Integrity has been one of the defining characteristics in the NCAA since 62 institutions banded together to create the Intercollegiate Athletic Association of the United States on December 28, 1905. At that time, the IAAUS (which became the NCAA in 1910) was charged by President Theodore Roosevelt to reform college athletics.
For several years, the NCAA was a discussion group and rules-making body until a series of crises caused the organization to adopt the "Sanity Code," which established guidelines for recruiting and financial aid.
Over the next 50-plus years, the evolution of college athletics brought about a wide range of issues and legislation, all one way or another connected back to that core value of integrity.
On August 1, 1997, the NCAA implemented a change in its governance structure that provides greater autonomy for each division and more control by the presidents of member colleges and universities. This change ensured that a higher power would maintain a sense of order and equity among the membership.
I bring this up because there have been a number of cases reported in the media over the last few weeks that would cause the average person to question the integrity of the NCAA and its member institutions. I'm here to remind you of the old adage that a few bad apples, indeed, don't spoil the bunch.
There are 360,000 student-athletes in the United States who participate in NCAA competition. Santa Clara University has approximately 350 in our 17 intercollegiate sports. Of the huge number of students on the thousands of athletics teams at colleges across the country, only a select few don't subscribe to that basic ideal of integrity.
Unfortunately, you don't hear a lot about those.
Student-athletes like Santa Clara All-American Aly Wagner, the number one pick in the recent women's professional soccer league draft, represent the elite -- the best of the best. However, as incredibly talented, intelligent and gifted Aly is, she is clearly more aligned with the majority of student-athletes than those few you read about in the news.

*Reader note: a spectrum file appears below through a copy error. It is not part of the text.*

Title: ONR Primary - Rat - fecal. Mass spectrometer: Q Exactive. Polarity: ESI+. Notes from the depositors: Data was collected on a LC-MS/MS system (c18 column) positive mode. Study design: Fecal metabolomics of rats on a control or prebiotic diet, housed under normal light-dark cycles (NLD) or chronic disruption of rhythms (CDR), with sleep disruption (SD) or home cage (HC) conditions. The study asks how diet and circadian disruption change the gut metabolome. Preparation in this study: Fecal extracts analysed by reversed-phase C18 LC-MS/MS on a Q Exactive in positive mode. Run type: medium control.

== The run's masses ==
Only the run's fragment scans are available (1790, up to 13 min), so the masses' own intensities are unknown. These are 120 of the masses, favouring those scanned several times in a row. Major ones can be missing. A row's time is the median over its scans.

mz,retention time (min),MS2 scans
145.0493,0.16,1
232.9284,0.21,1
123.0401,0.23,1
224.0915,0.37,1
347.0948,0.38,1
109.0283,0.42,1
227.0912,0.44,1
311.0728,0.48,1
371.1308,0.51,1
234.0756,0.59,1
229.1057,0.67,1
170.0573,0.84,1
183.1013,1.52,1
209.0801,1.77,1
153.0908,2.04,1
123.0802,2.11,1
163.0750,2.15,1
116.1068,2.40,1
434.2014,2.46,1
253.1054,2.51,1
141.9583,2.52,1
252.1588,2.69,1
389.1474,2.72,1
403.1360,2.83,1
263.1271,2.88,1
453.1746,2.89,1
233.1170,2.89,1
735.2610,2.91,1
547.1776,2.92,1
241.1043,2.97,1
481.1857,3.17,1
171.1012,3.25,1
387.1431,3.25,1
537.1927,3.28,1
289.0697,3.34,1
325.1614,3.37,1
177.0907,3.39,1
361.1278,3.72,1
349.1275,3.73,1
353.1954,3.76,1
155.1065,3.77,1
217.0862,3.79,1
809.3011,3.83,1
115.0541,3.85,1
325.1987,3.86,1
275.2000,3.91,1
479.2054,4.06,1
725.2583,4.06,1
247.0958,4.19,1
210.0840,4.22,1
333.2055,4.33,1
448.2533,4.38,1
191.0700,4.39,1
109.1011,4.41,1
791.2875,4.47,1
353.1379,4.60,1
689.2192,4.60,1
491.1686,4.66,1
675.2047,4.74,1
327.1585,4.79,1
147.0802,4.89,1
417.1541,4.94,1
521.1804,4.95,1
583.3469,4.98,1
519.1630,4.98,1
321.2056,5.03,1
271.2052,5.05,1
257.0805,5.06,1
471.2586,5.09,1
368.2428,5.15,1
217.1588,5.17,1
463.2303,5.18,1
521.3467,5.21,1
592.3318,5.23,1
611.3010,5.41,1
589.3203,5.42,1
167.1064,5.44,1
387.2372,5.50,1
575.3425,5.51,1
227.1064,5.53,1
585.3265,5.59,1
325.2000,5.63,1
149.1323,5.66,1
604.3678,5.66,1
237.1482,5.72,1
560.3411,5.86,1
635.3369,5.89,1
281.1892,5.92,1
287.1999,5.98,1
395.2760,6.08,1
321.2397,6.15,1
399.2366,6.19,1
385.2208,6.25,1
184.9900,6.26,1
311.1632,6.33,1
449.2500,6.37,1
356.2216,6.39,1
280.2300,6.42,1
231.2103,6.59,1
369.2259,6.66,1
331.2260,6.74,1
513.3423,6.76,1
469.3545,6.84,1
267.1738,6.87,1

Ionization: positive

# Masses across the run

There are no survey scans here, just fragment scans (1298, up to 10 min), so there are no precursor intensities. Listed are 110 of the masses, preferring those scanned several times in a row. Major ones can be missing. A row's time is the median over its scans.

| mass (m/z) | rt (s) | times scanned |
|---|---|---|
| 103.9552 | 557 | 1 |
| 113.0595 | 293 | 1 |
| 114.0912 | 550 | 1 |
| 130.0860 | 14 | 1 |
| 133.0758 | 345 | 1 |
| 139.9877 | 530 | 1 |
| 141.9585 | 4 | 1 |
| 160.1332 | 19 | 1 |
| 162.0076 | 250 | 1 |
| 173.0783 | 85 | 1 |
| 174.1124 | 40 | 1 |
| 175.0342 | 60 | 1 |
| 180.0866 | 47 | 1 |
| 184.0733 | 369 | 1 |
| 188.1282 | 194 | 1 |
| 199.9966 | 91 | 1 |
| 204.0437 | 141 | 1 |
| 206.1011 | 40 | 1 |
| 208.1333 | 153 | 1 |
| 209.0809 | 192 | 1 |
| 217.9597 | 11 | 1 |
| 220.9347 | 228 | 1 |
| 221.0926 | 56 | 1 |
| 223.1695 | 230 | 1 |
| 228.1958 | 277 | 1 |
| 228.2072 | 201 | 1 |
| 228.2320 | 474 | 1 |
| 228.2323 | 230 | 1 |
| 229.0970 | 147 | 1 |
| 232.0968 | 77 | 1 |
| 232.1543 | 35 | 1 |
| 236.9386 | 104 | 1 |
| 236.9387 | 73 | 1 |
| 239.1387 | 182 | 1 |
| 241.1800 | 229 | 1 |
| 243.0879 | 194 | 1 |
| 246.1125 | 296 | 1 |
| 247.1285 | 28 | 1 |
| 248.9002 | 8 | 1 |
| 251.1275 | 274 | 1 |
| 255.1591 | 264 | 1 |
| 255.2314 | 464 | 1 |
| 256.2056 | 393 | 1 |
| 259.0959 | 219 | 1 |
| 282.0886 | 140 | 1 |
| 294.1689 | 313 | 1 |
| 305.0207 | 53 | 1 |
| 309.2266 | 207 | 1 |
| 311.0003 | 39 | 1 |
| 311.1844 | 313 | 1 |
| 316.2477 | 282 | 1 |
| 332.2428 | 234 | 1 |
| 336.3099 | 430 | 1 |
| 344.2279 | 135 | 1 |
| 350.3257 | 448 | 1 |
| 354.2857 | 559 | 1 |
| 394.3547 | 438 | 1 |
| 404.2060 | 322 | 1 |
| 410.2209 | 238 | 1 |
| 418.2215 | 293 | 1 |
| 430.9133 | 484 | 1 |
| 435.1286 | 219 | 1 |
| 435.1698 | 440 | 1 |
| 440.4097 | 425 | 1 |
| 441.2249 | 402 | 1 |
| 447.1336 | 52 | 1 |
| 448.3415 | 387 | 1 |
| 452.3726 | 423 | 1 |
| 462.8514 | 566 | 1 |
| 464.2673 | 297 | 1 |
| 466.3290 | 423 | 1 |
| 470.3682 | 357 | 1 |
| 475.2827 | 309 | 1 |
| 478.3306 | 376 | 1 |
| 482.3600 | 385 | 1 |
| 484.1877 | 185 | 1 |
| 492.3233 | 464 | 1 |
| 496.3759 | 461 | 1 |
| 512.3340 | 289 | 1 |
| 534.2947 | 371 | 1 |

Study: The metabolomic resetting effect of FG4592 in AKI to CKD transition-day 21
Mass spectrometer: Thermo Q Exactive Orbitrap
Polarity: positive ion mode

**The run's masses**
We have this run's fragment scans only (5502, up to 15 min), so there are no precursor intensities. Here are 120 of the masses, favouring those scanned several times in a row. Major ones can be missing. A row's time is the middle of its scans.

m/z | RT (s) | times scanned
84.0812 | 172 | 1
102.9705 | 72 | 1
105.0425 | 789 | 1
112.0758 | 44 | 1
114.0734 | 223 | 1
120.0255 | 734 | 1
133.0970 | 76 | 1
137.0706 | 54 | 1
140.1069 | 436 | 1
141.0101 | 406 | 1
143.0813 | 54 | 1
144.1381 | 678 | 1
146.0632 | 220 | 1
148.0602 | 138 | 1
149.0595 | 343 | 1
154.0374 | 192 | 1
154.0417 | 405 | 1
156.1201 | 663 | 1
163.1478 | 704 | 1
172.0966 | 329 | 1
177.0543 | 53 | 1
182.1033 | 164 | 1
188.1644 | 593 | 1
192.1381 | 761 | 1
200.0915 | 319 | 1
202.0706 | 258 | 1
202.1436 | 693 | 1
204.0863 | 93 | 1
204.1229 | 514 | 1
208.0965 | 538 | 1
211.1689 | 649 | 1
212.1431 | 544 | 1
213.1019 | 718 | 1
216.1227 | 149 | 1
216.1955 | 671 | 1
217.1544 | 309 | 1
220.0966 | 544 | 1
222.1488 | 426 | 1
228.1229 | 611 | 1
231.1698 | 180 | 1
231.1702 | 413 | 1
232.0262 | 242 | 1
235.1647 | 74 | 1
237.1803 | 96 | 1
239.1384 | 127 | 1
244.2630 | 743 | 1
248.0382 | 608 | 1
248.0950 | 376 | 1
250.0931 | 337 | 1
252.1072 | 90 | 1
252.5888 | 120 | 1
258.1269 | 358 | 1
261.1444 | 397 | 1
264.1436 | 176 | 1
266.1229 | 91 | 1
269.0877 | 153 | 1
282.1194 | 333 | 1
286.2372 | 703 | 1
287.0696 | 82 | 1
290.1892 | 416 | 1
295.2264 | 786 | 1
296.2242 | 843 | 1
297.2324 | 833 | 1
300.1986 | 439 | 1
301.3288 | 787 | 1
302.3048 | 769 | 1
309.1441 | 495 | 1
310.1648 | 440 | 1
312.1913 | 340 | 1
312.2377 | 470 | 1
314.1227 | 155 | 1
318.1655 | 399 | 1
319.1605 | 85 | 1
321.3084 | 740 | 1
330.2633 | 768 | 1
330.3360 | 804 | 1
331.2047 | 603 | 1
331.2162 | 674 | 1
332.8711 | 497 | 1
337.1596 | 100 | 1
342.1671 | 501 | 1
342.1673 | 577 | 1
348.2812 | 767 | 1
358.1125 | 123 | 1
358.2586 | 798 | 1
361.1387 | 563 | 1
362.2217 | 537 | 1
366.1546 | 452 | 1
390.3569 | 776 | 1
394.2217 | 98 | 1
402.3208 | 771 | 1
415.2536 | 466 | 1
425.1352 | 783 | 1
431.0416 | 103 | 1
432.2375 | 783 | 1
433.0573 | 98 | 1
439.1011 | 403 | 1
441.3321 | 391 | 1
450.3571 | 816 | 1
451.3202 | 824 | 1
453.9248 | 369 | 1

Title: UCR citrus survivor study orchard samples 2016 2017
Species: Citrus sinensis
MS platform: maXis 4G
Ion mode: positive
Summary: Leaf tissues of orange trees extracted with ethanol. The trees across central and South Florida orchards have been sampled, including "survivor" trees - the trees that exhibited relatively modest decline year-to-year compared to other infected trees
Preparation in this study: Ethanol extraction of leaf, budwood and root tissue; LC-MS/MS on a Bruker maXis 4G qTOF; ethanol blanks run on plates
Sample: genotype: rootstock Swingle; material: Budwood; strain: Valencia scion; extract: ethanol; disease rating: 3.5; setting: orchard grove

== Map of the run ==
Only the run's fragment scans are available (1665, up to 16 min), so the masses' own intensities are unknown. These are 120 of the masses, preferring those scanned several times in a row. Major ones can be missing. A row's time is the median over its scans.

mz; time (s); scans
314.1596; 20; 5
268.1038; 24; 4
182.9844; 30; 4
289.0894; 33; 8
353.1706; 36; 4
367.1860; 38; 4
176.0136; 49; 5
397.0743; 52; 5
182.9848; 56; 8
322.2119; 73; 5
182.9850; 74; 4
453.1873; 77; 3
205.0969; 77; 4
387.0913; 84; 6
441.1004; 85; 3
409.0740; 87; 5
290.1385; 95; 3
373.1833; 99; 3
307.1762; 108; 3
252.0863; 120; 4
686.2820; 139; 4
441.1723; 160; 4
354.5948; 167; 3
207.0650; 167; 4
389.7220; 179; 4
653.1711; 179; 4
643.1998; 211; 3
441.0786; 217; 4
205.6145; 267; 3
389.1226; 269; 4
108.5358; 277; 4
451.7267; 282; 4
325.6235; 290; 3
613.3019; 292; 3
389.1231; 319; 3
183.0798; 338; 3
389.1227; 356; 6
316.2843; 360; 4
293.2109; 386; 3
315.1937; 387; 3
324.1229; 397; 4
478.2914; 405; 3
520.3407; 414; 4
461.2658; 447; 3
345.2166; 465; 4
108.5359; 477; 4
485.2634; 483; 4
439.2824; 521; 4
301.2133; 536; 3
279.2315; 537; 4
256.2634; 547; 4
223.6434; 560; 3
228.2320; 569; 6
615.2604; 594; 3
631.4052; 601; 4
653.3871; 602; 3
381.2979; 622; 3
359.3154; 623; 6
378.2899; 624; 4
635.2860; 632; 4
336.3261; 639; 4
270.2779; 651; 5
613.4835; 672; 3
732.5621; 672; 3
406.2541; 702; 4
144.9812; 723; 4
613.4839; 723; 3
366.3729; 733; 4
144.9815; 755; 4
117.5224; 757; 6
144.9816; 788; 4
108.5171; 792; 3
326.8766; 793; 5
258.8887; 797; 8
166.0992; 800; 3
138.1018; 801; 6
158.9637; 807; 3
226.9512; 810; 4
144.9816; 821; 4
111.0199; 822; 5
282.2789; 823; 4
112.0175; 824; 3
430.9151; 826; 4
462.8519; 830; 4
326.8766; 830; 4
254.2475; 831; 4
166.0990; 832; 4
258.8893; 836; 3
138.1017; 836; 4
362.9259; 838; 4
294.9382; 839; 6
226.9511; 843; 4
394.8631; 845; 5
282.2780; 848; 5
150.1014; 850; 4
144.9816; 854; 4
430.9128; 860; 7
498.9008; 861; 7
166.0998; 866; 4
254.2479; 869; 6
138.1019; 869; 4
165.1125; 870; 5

At Santa Clara, we often talk about how proud we are of our student-athletes. How we have the highest graduation rate in the West Coast Conference. How we generally have among the most academic all-league honorees in our conference. And, we are able to win at a rate that is among the best as compared to schools our size.
We do this because we share the idea that integrity is a defining characteristic of an institution and its athletics program. I'm very proud of our student-athletes and our athletic department and I truly hope you are too.
I want to take this opportunity to applaud the job that the University of San Diego and it's athletic staff did in conducting the recent West Coast Conference Men's and Women's Basketball Tournament. The event has been held at USD's Jenny Craig Pavilion for the past three seasons and each year, regardless of the outcome of the competition, our fans, students and student-athletes have enjoyed a positive experience.
Next year, the tournament returns to the Leavey Center for the first time since Toso Pavilion was reconstructed in the spring of 2000. We are looking forward to hosting the tournament and having the opportunity to showcase our new basketball arena and its numerous first-class amenities.
When the Leavey Center was designed, hosting events such as the WCC Tournament and the various postseason championships in basketball and volleyball were taken into consideration. We worked hard to ensure the facility would handle the increased number of teams, fans, spirit groups, press and VIPs.
Our staff is really looking forward to showing our Bronco hospitality to the other seven schools in the WCC and putting on a first-class event. I hope you will make plans to join us March 4-8, 2004 here at the Leavey Center.